Managed service providers (MSPs) have a lot more to share than they realize when it comes to teaching organizations how to work remotely. Beyond providing secure connectivity, many MSPs tend to have large amounts of expertise in maintaining business continuity thanks to experience gained over the years.
Many organizations are now being asked or required to have all their employees work from home to help mitigate the COVID-19 coronavirus outbreak. They are finding themselves in the awkward position of dusting off an out of date business continuity plan. Many of those plans were crafted long before any number of Software-as-a-Service (SaaS) platforms that make it simpler to collaborate were launched. As a result, new business continuity plans are now being drawn up on the fly, as business and IT leaders scramble to re-engineer processes.
IT services providers are stepping into that void
Fusion Risk Management, for example, has launched an entire online pandemic resource that provides access to a broad range of business continuity plans. There’s plenty of opportunity for MSPs to set up similar online resources or contribute to others. Many organizations are going to need, for example, access to a set of best practices to enable workers to remain productive, but keep teams within the company cohesive.
Many #MSPs tend to have large amounts of expertise in maintaining #BusinessContinuity, which is very timely, thanks to experience gained over the years.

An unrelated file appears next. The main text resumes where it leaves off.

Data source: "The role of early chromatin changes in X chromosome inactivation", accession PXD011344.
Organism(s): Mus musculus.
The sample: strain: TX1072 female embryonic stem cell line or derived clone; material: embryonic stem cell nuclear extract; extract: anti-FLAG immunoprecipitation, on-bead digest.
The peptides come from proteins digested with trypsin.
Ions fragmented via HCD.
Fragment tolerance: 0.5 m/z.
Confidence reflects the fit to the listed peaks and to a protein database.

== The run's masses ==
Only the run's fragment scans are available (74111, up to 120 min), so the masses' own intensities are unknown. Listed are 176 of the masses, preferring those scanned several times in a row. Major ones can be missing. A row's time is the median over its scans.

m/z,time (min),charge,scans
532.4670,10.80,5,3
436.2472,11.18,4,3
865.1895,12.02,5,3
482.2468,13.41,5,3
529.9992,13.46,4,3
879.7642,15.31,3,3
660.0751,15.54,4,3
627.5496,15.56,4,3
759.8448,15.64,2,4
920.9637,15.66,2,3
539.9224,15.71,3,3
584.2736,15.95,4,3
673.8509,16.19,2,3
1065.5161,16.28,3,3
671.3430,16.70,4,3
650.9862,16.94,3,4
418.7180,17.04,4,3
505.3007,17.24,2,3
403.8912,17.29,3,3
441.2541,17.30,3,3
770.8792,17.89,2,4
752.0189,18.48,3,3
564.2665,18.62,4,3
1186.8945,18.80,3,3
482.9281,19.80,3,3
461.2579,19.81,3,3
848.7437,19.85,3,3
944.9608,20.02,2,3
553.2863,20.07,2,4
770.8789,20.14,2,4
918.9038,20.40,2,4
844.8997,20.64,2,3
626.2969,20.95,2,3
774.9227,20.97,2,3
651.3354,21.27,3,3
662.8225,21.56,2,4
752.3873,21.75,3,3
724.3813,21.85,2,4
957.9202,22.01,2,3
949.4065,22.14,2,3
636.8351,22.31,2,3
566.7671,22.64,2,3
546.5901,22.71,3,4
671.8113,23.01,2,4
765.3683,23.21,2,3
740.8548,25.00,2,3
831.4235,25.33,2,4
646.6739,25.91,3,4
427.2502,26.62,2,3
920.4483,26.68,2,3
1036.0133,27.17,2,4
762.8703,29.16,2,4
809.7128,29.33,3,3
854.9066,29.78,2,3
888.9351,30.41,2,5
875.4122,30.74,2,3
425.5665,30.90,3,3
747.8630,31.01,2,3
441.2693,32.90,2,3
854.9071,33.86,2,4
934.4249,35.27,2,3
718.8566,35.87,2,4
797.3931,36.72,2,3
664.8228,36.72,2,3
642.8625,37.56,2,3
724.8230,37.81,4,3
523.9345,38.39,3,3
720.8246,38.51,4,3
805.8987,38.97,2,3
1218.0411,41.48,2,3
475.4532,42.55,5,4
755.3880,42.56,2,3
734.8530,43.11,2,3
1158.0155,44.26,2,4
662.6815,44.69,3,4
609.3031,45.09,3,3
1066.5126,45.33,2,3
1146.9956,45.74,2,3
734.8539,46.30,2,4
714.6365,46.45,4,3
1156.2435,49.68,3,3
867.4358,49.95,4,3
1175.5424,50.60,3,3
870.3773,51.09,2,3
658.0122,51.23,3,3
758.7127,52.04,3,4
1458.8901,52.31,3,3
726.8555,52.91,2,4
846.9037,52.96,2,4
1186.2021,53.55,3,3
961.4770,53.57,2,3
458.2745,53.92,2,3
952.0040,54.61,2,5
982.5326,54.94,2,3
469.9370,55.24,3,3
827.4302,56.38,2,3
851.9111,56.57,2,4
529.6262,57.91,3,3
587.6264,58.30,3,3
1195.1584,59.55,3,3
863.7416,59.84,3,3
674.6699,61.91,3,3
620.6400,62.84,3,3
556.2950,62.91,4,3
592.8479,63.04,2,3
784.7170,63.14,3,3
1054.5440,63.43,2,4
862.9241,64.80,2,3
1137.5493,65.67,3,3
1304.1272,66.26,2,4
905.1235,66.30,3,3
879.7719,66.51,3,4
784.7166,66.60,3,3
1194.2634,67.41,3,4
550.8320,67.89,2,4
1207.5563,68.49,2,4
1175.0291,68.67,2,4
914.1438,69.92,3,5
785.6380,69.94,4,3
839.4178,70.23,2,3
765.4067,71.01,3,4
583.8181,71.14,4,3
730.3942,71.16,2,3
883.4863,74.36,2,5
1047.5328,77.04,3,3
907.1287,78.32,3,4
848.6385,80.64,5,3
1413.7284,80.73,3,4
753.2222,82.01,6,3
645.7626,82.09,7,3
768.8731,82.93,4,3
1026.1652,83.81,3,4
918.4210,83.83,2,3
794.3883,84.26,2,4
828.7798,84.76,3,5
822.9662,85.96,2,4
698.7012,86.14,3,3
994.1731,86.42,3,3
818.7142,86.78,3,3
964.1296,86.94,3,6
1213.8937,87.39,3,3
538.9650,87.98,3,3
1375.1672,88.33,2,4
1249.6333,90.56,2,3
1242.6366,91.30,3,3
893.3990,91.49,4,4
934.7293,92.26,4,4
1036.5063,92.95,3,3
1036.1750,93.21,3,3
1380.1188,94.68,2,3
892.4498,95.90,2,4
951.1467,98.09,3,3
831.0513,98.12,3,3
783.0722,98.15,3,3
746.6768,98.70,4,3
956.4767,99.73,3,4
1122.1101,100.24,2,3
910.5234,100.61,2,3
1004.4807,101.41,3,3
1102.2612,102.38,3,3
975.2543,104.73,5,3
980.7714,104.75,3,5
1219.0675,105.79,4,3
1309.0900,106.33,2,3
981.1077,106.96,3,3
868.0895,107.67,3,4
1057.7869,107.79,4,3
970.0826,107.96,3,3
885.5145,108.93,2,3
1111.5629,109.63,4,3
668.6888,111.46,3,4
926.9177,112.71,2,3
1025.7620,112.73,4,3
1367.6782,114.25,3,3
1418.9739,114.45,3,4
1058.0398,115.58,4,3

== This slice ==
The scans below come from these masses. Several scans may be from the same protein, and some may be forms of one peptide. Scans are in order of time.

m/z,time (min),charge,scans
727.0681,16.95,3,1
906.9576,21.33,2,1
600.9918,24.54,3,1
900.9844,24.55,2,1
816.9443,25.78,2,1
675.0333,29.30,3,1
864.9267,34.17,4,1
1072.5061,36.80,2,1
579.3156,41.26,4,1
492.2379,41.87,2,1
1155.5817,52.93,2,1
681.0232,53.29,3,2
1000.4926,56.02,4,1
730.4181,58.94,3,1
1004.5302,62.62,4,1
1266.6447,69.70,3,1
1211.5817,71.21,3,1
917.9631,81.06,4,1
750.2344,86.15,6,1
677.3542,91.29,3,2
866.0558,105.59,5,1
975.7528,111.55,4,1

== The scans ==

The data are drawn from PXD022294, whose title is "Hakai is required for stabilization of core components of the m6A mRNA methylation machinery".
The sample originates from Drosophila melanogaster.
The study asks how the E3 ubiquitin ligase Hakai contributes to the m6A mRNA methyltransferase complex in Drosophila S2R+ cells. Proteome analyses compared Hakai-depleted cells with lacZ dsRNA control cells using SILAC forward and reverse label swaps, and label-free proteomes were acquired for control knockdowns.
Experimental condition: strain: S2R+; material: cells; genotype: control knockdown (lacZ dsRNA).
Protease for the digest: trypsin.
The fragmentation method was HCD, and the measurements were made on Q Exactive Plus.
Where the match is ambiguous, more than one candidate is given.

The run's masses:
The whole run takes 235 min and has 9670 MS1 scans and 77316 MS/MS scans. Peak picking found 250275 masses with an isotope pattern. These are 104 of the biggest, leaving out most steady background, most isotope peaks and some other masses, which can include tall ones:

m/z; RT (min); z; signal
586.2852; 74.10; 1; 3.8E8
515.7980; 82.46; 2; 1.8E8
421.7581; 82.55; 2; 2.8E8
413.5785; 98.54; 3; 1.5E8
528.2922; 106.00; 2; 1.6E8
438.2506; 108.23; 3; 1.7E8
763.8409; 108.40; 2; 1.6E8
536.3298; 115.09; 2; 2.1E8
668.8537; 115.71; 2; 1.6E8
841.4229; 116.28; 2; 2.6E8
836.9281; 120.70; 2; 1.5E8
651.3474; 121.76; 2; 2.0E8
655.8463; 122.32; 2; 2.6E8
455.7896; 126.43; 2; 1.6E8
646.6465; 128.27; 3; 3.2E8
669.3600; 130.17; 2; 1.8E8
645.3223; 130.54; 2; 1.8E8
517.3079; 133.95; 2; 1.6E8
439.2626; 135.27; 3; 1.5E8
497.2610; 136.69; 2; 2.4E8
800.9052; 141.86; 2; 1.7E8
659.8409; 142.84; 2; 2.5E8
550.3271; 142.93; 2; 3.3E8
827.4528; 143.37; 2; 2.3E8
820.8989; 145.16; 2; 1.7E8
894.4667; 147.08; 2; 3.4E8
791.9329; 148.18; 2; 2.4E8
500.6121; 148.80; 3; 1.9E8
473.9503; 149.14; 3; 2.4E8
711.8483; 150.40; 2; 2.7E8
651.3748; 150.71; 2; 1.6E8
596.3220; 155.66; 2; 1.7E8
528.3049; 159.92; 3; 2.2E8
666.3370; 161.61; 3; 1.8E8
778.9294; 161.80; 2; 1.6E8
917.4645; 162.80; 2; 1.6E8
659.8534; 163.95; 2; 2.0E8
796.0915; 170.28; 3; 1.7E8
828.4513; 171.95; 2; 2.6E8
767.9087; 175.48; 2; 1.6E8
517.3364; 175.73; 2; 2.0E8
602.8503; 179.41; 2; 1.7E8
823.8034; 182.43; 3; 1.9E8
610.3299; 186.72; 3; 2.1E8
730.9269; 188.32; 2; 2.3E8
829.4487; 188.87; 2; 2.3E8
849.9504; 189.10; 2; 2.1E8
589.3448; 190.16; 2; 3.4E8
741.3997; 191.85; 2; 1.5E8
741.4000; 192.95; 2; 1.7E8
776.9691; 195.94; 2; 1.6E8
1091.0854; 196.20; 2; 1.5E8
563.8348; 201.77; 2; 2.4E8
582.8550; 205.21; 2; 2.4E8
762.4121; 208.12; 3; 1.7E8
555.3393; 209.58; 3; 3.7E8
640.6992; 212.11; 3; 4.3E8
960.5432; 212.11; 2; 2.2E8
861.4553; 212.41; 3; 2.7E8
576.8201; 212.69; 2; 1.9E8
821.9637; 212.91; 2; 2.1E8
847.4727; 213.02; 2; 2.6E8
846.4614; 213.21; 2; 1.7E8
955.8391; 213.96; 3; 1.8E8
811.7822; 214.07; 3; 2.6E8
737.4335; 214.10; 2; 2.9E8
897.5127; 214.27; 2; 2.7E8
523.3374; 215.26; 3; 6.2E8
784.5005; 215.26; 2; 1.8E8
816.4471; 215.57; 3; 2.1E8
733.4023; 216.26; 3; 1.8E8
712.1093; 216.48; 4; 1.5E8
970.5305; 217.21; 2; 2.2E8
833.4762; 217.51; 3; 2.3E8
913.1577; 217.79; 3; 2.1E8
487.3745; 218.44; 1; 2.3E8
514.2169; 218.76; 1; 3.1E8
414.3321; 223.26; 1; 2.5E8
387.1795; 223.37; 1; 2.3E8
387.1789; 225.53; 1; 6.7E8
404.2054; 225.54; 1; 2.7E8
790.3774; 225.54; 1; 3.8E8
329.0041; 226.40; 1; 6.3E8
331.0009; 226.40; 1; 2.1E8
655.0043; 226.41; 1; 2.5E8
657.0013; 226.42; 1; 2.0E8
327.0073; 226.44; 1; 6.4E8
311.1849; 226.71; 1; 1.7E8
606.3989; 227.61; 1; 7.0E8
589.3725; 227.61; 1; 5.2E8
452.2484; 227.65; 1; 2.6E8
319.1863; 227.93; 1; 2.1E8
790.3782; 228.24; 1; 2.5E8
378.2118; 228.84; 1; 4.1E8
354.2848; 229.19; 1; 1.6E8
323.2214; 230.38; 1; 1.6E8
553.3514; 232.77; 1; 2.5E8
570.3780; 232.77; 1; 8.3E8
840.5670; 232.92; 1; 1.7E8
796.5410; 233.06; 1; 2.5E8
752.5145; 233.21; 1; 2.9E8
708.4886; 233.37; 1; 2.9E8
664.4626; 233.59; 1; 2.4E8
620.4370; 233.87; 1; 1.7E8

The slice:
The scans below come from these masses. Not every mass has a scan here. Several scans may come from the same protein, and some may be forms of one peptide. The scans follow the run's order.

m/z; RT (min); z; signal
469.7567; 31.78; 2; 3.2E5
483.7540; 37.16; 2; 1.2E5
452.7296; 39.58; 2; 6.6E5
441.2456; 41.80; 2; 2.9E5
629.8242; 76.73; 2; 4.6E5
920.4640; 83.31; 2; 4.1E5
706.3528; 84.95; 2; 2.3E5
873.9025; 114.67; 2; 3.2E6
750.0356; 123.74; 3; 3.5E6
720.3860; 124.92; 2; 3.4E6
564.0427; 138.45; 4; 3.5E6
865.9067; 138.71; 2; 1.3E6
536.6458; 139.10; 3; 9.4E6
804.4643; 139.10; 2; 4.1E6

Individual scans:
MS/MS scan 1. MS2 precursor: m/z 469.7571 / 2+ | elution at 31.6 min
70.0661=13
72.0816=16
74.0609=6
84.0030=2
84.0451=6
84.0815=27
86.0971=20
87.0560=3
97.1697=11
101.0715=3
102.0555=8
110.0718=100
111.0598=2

Of course, the question that will inevitably arise once the pandemic subsides is to what degree will many of these organization determine that having a remote workforce is sustainable. The truth is, there are a lot of people that are more productive at home than in the office. A recent global survey of 3,000 professionals conducted by GitLab, a provider of a platform for managing software development, finds that more than one in four respondents already work for organizations that are entirely remote. In the absence of any office, all workflows span multiple time zones. Surprisingly, 12 percent of respondents work for organizations that have synchronized their activities around a company mandated time zone.
Overall, a full 84 percent of respondents are already able to accomplish all their tasks remotely, while 86 percent believe most work will be accomplished remote in the future.
With the outbreak of the COVID-19 pandemic it’s clear that future is about to arrive much sooner than anticipated. The challenge and the opportunity for MSPs will be finding a way to lend their remote working expertise to clients, without putting their own employees at risk. However, once the latest crisis subsides, MSPs are likely to find the environments they are being asked to support have been forever altered. In fact, the business continuity plans that MSPs are being asked to help draw up now, may very well become a blueprint for the future of work tomorrow.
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